Old wood floor; small spaces between planks

I live in a house that is 100+ years old. It has finished wood floors that I suspect may be the original subflooring. I don't know my woods really well, but I think it may be pine. In some places, there are gaps between the planks--maybe 1/16 to 1/8 inch wide. These have been filled with a wood putty of some kind, smoothed over, and finished (apparently quite some time ago; I have owned the house for only a few months). This has started to dry out and under the punishment of dogs' toenails, flake and chip out in places. I know diddly-squat about flooring. The gaps/cracks aren't large enough to see through to the lower level or anything, and the floor is very tight (not creaky, crackly, or "floaty" at all). Should these be filled back in? If so, what would you suggest I use?
Thanks in advance for all advice, Jo Ann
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Some folks use a mixture of fine sawdust mixed with Watco It takes a good bit to dry but works very well. Or you could go the yacht route and use a polysulfide like sikkaflex that comes in a caulking tube. I'd wait to see what they did with summer humidity before filling with anything, the gaps may close tight on their own.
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snipped-for-privacy@yahoo.com wrote:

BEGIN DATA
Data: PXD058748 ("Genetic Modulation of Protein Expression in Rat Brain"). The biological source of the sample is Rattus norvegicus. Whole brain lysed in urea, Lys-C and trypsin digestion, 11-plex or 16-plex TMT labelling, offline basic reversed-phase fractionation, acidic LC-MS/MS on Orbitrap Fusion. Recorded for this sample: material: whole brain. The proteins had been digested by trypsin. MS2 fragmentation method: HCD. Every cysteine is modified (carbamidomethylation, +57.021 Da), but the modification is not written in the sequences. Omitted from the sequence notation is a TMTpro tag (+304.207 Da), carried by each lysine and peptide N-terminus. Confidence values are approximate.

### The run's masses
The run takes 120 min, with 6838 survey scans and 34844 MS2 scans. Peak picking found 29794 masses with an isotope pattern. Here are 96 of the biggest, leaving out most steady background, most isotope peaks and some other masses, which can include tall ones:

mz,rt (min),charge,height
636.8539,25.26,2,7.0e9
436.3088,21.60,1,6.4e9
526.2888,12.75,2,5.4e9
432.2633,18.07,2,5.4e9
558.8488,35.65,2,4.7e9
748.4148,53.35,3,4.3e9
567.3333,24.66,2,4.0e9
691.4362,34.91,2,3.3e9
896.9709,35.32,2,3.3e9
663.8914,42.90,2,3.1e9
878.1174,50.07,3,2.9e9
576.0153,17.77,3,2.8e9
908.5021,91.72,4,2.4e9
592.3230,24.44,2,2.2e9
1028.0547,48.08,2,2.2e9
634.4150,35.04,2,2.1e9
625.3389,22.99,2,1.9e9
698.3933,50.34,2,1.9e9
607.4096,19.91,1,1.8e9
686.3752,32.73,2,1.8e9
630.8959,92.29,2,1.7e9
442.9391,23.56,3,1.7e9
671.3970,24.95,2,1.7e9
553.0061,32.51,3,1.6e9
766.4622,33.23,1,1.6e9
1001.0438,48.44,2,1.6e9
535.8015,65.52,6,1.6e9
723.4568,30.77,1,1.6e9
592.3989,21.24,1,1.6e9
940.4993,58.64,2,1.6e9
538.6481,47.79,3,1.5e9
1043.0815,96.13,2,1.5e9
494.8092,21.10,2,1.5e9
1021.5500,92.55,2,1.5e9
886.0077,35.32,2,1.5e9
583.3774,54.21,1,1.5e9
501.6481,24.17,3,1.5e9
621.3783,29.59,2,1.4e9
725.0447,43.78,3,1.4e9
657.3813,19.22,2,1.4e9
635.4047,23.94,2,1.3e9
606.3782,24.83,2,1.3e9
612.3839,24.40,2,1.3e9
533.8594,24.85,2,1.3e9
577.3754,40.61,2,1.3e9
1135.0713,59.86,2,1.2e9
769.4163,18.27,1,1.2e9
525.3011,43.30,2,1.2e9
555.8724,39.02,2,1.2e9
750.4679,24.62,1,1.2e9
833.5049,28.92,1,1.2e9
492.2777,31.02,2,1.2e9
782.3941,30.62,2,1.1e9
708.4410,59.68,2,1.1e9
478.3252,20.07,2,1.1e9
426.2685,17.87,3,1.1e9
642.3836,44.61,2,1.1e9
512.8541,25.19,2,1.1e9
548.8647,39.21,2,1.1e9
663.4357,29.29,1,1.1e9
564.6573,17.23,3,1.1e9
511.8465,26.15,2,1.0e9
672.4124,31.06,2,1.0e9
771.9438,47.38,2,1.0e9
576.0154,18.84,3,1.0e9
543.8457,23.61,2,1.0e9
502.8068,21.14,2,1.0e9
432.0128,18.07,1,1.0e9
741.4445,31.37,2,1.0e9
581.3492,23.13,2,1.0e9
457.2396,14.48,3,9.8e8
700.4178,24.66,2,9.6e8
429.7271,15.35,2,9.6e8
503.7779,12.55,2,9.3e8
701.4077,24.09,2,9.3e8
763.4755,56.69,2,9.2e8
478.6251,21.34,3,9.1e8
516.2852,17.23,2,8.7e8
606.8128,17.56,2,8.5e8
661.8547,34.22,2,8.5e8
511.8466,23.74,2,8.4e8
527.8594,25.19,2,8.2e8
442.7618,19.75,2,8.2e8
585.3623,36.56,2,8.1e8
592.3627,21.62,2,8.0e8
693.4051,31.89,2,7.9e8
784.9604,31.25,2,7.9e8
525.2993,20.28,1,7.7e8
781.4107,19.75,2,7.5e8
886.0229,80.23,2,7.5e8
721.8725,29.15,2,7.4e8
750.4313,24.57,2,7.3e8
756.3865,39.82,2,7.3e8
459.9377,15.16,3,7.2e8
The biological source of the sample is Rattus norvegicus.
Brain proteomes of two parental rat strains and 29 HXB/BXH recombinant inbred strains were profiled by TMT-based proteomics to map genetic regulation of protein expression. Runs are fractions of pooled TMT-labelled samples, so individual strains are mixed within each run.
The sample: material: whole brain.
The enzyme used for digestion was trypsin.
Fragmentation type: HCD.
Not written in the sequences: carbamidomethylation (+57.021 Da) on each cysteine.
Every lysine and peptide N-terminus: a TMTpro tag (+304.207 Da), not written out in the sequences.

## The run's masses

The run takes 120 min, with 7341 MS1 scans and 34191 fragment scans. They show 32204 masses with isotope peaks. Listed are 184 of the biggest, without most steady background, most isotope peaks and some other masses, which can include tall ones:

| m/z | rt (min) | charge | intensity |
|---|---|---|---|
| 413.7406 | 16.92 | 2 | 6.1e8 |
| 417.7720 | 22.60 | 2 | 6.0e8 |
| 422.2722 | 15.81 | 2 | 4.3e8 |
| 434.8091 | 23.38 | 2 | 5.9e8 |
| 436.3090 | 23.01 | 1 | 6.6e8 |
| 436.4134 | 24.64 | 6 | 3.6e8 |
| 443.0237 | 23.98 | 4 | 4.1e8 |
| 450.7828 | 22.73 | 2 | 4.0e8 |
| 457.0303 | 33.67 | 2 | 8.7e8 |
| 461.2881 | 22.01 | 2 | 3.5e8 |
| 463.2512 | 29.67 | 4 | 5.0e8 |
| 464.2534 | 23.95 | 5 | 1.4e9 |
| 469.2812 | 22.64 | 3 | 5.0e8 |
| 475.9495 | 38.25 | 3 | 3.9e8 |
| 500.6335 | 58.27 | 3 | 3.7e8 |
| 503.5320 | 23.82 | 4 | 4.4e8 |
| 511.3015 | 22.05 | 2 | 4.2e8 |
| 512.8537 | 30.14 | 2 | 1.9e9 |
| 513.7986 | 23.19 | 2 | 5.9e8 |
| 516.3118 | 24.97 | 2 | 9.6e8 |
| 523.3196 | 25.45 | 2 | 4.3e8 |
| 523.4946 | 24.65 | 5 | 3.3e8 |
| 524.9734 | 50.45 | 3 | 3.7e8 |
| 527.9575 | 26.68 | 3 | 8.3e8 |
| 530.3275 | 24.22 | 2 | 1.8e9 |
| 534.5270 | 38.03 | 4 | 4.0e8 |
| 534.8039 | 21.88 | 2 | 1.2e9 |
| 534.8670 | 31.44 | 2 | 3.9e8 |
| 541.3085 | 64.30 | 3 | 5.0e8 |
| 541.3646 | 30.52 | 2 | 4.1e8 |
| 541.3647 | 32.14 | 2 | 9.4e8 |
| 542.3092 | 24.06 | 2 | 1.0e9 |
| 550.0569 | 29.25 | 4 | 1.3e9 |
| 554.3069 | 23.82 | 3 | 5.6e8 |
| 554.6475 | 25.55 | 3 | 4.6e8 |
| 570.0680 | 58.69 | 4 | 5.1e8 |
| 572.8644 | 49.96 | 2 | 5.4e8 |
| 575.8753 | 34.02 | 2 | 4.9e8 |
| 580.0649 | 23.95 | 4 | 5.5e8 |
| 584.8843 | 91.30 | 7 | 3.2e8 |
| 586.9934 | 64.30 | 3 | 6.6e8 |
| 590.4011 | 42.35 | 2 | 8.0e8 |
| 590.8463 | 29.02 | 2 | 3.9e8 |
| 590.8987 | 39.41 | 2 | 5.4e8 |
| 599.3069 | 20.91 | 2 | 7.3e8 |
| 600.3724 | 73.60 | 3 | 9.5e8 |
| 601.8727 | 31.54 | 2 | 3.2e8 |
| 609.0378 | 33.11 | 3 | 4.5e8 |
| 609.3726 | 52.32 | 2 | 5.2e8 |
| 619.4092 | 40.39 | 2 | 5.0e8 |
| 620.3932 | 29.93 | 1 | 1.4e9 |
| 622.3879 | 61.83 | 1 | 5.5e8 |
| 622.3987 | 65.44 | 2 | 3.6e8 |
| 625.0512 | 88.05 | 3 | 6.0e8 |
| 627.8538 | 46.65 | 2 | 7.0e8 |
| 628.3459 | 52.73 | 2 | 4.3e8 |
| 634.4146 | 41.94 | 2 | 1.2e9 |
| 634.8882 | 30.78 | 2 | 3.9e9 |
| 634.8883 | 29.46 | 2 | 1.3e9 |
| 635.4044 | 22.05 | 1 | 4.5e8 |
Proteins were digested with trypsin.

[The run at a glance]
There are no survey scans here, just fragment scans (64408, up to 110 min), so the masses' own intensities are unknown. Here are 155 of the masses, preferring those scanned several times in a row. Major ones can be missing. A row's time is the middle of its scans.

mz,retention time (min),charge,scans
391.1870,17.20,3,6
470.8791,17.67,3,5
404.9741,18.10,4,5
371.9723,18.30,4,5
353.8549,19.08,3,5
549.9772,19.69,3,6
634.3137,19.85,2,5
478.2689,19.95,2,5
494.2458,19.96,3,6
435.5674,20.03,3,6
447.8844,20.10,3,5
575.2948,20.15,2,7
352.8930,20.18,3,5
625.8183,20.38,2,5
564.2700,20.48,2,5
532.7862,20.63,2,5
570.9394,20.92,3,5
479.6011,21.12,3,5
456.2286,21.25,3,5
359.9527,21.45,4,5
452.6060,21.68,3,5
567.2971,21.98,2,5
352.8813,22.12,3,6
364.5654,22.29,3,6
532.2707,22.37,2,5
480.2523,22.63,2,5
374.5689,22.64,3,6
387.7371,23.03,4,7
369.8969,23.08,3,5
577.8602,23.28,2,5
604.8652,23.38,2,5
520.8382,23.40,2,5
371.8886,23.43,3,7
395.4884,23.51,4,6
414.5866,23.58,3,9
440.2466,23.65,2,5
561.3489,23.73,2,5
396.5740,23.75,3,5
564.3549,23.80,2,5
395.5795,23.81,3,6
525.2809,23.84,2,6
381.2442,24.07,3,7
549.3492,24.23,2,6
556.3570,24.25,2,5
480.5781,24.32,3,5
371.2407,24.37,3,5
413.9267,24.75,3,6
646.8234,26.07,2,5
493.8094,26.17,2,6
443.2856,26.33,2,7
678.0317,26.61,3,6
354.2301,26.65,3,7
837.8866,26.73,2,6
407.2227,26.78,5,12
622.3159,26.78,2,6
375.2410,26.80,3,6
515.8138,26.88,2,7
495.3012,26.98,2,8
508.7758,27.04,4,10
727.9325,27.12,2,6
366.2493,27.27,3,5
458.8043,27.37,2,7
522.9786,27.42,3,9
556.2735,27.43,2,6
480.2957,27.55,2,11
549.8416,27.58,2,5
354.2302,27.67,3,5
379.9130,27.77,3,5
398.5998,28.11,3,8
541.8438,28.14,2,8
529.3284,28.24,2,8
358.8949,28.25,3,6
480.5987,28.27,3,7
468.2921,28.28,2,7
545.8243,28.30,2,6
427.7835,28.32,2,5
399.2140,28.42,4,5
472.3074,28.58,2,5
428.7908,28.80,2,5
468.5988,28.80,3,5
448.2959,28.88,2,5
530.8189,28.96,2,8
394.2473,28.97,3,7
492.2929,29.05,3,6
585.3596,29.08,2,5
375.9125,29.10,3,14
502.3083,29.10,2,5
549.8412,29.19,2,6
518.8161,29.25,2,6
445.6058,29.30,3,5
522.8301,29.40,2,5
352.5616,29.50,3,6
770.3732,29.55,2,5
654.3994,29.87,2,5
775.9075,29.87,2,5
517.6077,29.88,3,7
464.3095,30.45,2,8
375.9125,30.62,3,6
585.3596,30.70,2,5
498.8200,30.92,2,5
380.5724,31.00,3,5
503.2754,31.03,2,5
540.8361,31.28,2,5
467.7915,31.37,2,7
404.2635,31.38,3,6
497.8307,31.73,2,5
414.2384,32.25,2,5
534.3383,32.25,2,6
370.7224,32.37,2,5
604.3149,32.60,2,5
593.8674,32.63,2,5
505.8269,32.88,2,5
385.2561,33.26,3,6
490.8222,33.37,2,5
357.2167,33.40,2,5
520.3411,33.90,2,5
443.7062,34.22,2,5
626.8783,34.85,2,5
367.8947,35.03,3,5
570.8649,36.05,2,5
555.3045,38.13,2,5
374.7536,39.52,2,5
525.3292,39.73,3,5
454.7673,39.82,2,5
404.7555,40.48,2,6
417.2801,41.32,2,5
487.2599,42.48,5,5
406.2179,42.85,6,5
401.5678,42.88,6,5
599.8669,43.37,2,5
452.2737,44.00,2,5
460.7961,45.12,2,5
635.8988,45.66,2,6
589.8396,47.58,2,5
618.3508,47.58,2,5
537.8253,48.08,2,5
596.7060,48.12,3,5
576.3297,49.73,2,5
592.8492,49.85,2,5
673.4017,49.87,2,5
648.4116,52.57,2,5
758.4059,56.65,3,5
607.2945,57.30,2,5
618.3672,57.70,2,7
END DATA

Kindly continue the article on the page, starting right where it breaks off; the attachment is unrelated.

Filler cracks and pops out. Filler might not be a good idea depending on where the flooring is in the seasonal movement of the wood. How wide are the individual floor boards?
R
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The individual boards vary from 3-1/4 to 3-1/2 inches, with a few narrower ones where they fit up against the doorways. I don't see how the gaps will close, because where there is filler, it runs the length of the plank, with the filler popping out in bits and pieces only here and there (in other words, I think the remaining filler would prevent the gap closing with humidity). Also, where the filler is chipping out, the missing bits don't extend the entire depth of the plank; it's just creating little crevices in the thin line of filler.
Not all of the boards have this; some of them fit together tightly. I suspect that when "whoever" decided to finish the wood in order to use the subfloor as an exposed wood floor, the planks had shrunk here and there since the original construction, and they filled in the gaps where that had happened before finishing the floor.
It really is not very noticeable, so is not particularly unattractive. I am a little concerned that the filler below where it is chipped does not have the surface finish, so might take on water when I wash the floors (although I do this with a nearly dry mop). My bigger concern is simply that I'm a new homeowner and I want to take care of my house properly. It's stood here for more than 100 years -- I don't want it to crumble down on my watch <g>!
Jo Ann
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